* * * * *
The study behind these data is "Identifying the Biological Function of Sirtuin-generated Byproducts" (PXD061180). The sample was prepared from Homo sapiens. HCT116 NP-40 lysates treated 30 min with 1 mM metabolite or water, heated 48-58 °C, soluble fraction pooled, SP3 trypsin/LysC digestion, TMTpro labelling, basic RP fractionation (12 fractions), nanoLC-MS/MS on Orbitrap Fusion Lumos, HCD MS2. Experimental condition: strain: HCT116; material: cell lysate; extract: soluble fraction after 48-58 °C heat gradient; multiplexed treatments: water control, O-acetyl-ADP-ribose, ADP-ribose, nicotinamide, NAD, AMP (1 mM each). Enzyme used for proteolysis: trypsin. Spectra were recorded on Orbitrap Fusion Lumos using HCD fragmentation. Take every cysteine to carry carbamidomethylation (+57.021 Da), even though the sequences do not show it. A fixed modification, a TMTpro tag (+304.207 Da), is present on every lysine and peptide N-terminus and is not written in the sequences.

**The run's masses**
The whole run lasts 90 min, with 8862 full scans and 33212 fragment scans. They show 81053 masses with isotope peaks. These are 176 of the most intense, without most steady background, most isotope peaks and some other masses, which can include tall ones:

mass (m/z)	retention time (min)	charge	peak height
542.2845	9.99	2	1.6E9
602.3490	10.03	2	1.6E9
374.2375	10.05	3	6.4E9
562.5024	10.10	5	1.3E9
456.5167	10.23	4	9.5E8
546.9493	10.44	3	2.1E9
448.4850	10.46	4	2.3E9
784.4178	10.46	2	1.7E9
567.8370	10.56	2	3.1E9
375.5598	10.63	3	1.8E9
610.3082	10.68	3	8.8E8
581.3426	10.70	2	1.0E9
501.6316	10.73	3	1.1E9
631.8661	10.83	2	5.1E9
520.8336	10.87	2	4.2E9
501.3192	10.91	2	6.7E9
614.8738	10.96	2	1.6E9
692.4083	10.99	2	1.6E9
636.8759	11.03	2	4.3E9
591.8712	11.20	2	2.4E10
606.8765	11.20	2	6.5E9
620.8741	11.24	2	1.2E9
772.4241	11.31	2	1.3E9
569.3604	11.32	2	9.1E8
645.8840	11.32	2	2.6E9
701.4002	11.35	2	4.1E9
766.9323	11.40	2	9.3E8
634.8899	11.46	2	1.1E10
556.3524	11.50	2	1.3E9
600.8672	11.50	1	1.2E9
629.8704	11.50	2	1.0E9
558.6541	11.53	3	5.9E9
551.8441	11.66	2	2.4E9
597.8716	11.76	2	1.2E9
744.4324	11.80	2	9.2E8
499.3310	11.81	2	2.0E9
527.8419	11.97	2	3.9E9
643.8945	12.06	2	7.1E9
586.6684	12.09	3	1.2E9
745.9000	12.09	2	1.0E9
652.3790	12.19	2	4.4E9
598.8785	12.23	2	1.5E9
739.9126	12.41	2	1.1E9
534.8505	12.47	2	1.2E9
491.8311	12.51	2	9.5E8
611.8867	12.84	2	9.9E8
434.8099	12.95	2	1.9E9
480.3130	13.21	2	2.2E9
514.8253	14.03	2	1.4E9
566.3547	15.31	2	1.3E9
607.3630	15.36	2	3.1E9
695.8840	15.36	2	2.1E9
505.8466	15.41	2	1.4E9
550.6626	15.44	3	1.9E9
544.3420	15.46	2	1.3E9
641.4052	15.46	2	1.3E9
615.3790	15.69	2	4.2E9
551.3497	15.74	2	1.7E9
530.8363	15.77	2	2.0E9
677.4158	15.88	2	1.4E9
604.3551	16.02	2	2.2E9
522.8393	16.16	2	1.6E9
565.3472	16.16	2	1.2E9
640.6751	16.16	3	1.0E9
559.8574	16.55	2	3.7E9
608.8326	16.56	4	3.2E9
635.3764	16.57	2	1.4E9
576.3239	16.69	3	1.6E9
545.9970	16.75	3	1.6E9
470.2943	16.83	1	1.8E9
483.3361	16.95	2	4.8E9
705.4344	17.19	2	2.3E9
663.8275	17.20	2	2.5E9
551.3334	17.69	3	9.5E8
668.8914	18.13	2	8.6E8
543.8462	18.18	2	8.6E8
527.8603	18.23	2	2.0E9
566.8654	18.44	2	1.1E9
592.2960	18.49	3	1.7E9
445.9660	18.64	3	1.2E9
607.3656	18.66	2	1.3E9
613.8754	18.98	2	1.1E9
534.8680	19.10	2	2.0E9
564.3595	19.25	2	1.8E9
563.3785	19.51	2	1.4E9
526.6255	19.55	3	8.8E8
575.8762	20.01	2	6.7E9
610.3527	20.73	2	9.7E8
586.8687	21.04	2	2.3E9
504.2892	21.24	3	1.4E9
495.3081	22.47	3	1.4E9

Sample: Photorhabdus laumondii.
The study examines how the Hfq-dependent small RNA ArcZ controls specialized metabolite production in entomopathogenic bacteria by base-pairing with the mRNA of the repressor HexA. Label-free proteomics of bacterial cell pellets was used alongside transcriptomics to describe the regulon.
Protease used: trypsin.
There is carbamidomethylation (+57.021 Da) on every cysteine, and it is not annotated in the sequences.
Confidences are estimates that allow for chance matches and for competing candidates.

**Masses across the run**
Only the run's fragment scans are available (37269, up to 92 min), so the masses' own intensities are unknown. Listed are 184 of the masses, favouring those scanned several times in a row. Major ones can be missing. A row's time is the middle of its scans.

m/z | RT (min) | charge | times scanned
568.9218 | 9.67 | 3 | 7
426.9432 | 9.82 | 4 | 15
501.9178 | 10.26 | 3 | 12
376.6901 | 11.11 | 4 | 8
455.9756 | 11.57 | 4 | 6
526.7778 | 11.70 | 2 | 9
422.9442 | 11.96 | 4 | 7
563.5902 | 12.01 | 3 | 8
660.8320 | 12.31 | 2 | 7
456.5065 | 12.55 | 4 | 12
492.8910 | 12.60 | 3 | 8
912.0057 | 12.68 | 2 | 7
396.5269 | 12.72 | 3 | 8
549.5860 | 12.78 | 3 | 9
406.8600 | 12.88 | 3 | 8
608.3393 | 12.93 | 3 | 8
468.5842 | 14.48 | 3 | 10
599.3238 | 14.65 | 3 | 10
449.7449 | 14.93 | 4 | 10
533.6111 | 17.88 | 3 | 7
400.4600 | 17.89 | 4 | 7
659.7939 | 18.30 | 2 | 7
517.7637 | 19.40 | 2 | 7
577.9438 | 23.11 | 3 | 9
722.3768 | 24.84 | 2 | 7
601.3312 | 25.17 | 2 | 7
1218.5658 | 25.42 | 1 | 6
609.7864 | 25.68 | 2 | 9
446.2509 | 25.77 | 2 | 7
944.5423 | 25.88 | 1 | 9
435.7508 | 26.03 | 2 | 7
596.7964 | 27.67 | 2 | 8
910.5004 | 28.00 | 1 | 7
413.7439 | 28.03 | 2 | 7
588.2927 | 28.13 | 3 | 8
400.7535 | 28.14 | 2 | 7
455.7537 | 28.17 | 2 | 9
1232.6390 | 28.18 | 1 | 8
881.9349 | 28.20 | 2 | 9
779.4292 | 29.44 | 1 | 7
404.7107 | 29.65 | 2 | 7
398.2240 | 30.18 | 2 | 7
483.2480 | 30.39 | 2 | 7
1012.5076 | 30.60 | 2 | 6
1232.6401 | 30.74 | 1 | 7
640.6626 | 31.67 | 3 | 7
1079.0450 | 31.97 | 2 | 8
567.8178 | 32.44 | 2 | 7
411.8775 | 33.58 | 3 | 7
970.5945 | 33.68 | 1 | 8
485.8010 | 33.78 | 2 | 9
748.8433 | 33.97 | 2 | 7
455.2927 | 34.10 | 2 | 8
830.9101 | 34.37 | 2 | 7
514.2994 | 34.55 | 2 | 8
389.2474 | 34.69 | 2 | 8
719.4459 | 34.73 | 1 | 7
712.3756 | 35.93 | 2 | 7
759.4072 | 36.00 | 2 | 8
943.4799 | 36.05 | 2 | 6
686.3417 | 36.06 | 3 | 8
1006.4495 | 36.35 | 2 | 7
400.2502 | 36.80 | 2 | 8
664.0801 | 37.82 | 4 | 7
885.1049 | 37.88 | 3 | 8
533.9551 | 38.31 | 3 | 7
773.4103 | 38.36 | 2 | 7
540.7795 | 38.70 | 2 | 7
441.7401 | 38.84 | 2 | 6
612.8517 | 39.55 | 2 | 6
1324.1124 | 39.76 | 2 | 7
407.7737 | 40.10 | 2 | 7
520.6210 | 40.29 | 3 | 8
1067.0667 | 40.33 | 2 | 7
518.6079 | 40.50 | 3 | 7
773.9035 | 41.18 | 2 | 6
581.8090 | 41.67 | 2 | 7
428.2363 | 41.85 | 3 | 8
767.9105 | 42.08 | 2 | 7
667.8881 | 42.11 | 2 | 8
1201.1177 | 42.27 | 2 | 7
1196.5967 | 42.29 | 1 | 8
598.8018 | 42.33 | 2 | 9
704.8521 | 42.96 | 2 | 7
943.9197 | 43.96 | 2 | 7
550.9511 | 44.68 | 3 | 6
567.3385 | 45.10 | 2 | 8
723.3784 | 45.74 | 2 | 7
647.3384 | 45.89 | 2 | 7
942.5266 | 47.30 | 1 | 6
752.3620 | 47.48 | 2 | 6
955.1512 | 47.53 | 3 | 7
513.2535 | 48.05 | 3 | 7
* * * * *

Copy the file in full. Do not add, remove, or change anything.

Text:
The study behind these data is "Identifying the Biological Function of Sirtuin-generated Byproducts" (PXD061180). The sample was prepared from Homo sapiens. HCT116 NP-40 lysates treated 30 min with 1 mM metabolite or water, heated 48-58 °C, soluble fraction pooled, SP3 trypsin/LysC digestion, TMTpro labelling, basic RP fractionation (12 fractions), nanoLC-MS/MS on Orbitrap Fusion Lumos, HCD MS2. Experimental condition: strain: HCT116; material: cell lysate; extract: soluble fraction after 48-58 °C heat gradient; multiplexed treatments: water control, O-acetyl-ADP-ribose, ADP-ribose, nicotinamide, NAD, AMP (1 mM each). Enzyme used for proteolysis: trypsin. Spectra were recorded on Orbitrap Fusion Lumos using HCD fragmentation. Take every cysteine to carry carbamidomethylation (+57.021 Da), even though the sequences do not show it. A fixed modification, a TMTpro tag (+304.207 Da), is present on every lysine and peptide N-terminus and is not written in the sequences.

**The run's masses**
The whole run lasts 90 min, with 8862 full scans and 33212 fragment scans. They show 81053 masses with isotope peaks. These are 176 of the most intense, without most steady background, most isotope peaks and some other masses, which can include tall ones:

mass (m/z)	retention time (min)	charge	peak height
542.2845	9.99	2	1.6E9
602.3490	10.03	2	1.6E9
374.2375	10.05	3	6.4E9
562.5024	10.10	5	1.3E9
456.5167	10.23	4	9.5E8
546.9493	10.44	3	2.1E9
448.4850	10.46	4	2.3E9
784.4178	10.46	2	1.7E9
567.8370	10.56	2	3.1E9
375.5598	10.63	3	1.8E9
610.3082	10.68	3	8.8E8
581.3426	10.70	2	1.0E9
501.6316	10.73	3	1.1E9
631.8661	10.83	2	5.1E9
520.8336	10.87	2	4.2E9
501.3192	10.91	2	6.7E9
614.8738	10.96	2	1.6E9
692.4083	10.99	2	1.6E9
636.8759	11.03	2	4.3E9
591.8712	11.20	2	2.4E10
606.8765	11.20	2	6.5E9
620.8741	11.24	2	1.2E9
772.4241	11.31	2	1.3E9
569.3604	11.32	2	9.1E8
645.8840	11.32	2	2.6E9
701.4002	11.35	2	4.1E9
766.9323	11.40	2	9.3E8
634.8899	11.46	2	1.1E10
556.3524	11.50	2	1.3E9
600.8672	11.50	1	1.2E9
629.8704	11.50	2	1.0E9
558.6541	11.53	3	5.9E9
551.8441	11.66	2	2.4E9
597.8716	11.76	2	1.2E9
744.4324	11.80	2	9.2E8
499.3310	11.81	2	2.0E9
527.8419	11.97	2	3.9E9
643.8945	12.06	2	7.1E9
586.6684	12.09	3	1.2E9
745.9000	12.09	2	1.0E9
652.3790	12.19	2	4.4E9
598.8785	12.23	2	1.5E9
739.9126	12.41	2	1.1E9
534.8505	12.47	2	1.2E9
491.8311	12.51	2	9.5E8
611.8867	12.84	2	9.9E8
434.8099	12.95	2	1.9E9
480.3130	13.21	2	2.2E9
514.8253	14.03	2	1.4E9
566.3547	15.31	2	1.3E9
607.3630	15.36	2	3.1E9
695.8840	15.36	2	2.1E9
505.8466	15.41	2	1.4E9
550.6626	15.44	3	1.9E9
544.3420	15.46	2	1.3E9
641.4052	15.46	2	1.3E9
615.3790	15.69	2	4.2E9
551.3497	15.74	2	1.7E9
530.8363	15.77	2	2.0E9
677.4158	15.88	2	1.4E9
604.3551	16.02	2	2.2E9
522.8393	16.16	2	1.6E9
565.3472	16.16	2	1.2E9
640.6751	16.16	3	1.0E9
559.8574	16.55	2	3.7E9
608.8326	16.56	4	3.2E9
635.3764	16.57	2	1.4E9
576.3239	16.69	3	1.6E9
545.9970	16.75	3	1.6E9
470.2943	16.83	1	1.8E9
483.3361	16.95	2	4.8E9
705.4344	17.19	2	2.3E9
663.8275	17.20	2	2.5E9
551.3334	17.69	3	9.5E8
668.8914	18.13	2	8.6E8
543.8462	18.18	2	8.6E8
527.8603	18.23	2	2.0E9
566.8654	18.44	2	1.1E9
592.2960	18.49	3	1.7E9
445.9660	18.64	3	1.2E9
607.3656	18.66	2	1.3E9
613.8754	18.98	2	1.1E9
534.8680	19.10	2	2.0E9
564.3595	19.25	2	1.8E9
563.3785	19.51	2	1.4E9
526.6255	19.55	3	8.8E8
575.8762	20.01	2	6.7E9
610.3527	20.73	2	9.7E8
586.8687	21.04	2	2.3E9
504.2892	21.24	3	1.4E9
495.3081	22.47	3	1.4E9

Sample: Photorhabdus laumondii.
The study examines how the Hfq-dependent small RNA ArcZ controls specialized metabolite production in entomopathogenic bacteria by base-pairing with the mRNA of the repressor HexA. Label-free proteomics of bacterial cell pellets was used alongside transcriptomics to describe the regulon.
Protease used: trypsin.
There is carbamidomethylation (+57.021 Da) on every cysteine, and it is not annotated in the sequences.
Confidences are estimates that allow for chance matches and for competing candidates.

**Masses across the run**
Only the run's fragment scans are available (37269, up to 92 min), so the masses' own intensities are unknown. Listed are 184 of the masses, favouring those scanned several times in a row. Major ones can be missing. A row's time is the middle of its scans.

m/z | RT (min) | charge | times scanned
568.9218 | 9.67 | 3 | 7
426.9432 | 9.82 | 4 | 15
501.9178 | 10.26 | 3 | 12
376.6901 | 11.11 | 4 | 8
455.9756 | 11.57 | 4 | 6
526.7778 | 11.70 | 2 | 9
422.9442 | 11.96 | 4 | 7
563.5902 | 12.01 | 3 | 8
660.8320 | 12.31 | 2 | 7
456.5065 | 12.55 | 4 | 12
492.8910 | 12.60 | 3 | 8
912.0057 | 12.68 | 2 | 7
396.5269 | 12.72 | 3 | 8
549.5860 | 12.78 | 3 | 9
406.8600 | 12.88 | 3 | 8
608.3393 | 12.93 | 3 | 8
468.5842 | 14.48 | 3 | 10
599.3238 | 14.65 | 3 | 10
449.7449 | 14.93 | 4 | 10
533.6111 | 17.88 | 3 | 7
400.4600 | 17.89 | 4 | 7
659.7939 | 18.30 | 2 | 7
517.7637 | 19.40 | 2 | 7
577.9438 | 23.11 | 3 | 9
722.3768 | 24.84 | 2 | 7
601.3312 | 25.17 | 2 | 7
1218.5658 | 25.42 | 1 | 6
609.7864 | 25.68 | 2 | 9
446.2509 | 25.77 | 2 | 7
944.5423 | 25.88 | 1 | 9
435.7508 | 26.03 | 2 | 7
596.7964 | 27.67 | 2 | 8
910.5004 | 28.00 | 1 | 7
413.7439 | 28.03 | 2 | 7
588.2927 | 28.13 | 3 | 8
400.7535 | 28.14 | 2 | 7
455.7537 | 28.17 | 2 | 9
1232.6390 | 28.18 | 1 | 8
881.9349 | 28.20 | 2 | 9
779.4292 | 29.44 | 1 | 7
404.7107 | 29.65 | 2 | 7
398.2240 | 30.18 | 2 | 7
483.2480 | 30.39 | 2 | 7
1012.5076 | 30.60 | 2 | 6
1232.6401 | 30.74 | 1 | 7
640.6626 | 31.67 | 3 | 7
1079.0450 | 31.97 | 2 | 8
567.8178 | 32.44 | 2 | 7
411.8775 | 33.58 | 3 | 7
970.5945 | 33.68 | 1 | 8
485.8010 | 33.78 | 2 | 9
748.8433 | 33.97 | 2 | 7
455.2927 | 34.10 | 2 | 8
830.9101 | 34.37 | 2 | 7
514.2994 | 34.55 | 2 | 8
389.2474 | 34.69 | 2 | 8
719.4459 | 34.73 | 1 | 7
712.3756 | 35.93 | 2 | 7
759.4072 | 36.00 | 2 | 8
943.4799 | 36.05 | 2 | 6
686.3417 | 36.06 | 3 | 8
1006.4495 | 36.35 | 2 | 7
400.2502 | 36.80 | 2 | 8
664.0801 | 37.82 | 4 | 7
885.1049 | 37.88 | 3 | 8
533.9551 | 38.31 | 3 | 7
773.4103 | 38.36 | 2 | 7
540.7795 | 38.70 | 2 | 7
441.7401 | 38.84 | 2 | 6
612.8517 | 39.55 | 2 | 6
1324.1124 | 39.76 | 2 | 7
407.7737 | 40.10 | 2 | 7
520.6210 | 40.29 | 3 | 8
1067.0667 | 40.33 | 2 | 7
518.6079 | 40.50 | 3 | 7
773.9035 | 41.18 | 2 | 6
581.8090 | 41.67 | 2 | 7
428.2363 | 41.85 | 3 | 8
767.9105 | 42.08 | 2 | 7
667.8881 | 42.11 | 2 | 8
1201.1177 | 42.27 | 2 | 7
1196.5967 | 42.29 | 1 | 8
598.8018 | 42.33 | 2 | 9
704.8521 | 42.96 | 2 | 7
943.9197 | 43.96 | 2 | 7
550.9511 | 44.68 | 3 | 6
567.3385 | 45.10 | 2 | 8
723.3784 | 45.74 | 2 | 7
647.3384 | 45.89 | 2 | 7
942.5266 | 47.30 | 1 | 6
752.3620 | 47.48 | 2 | 6
955.1512 | 47.53 | 3 | 7
513.2535 | 48.05 | 3 | 7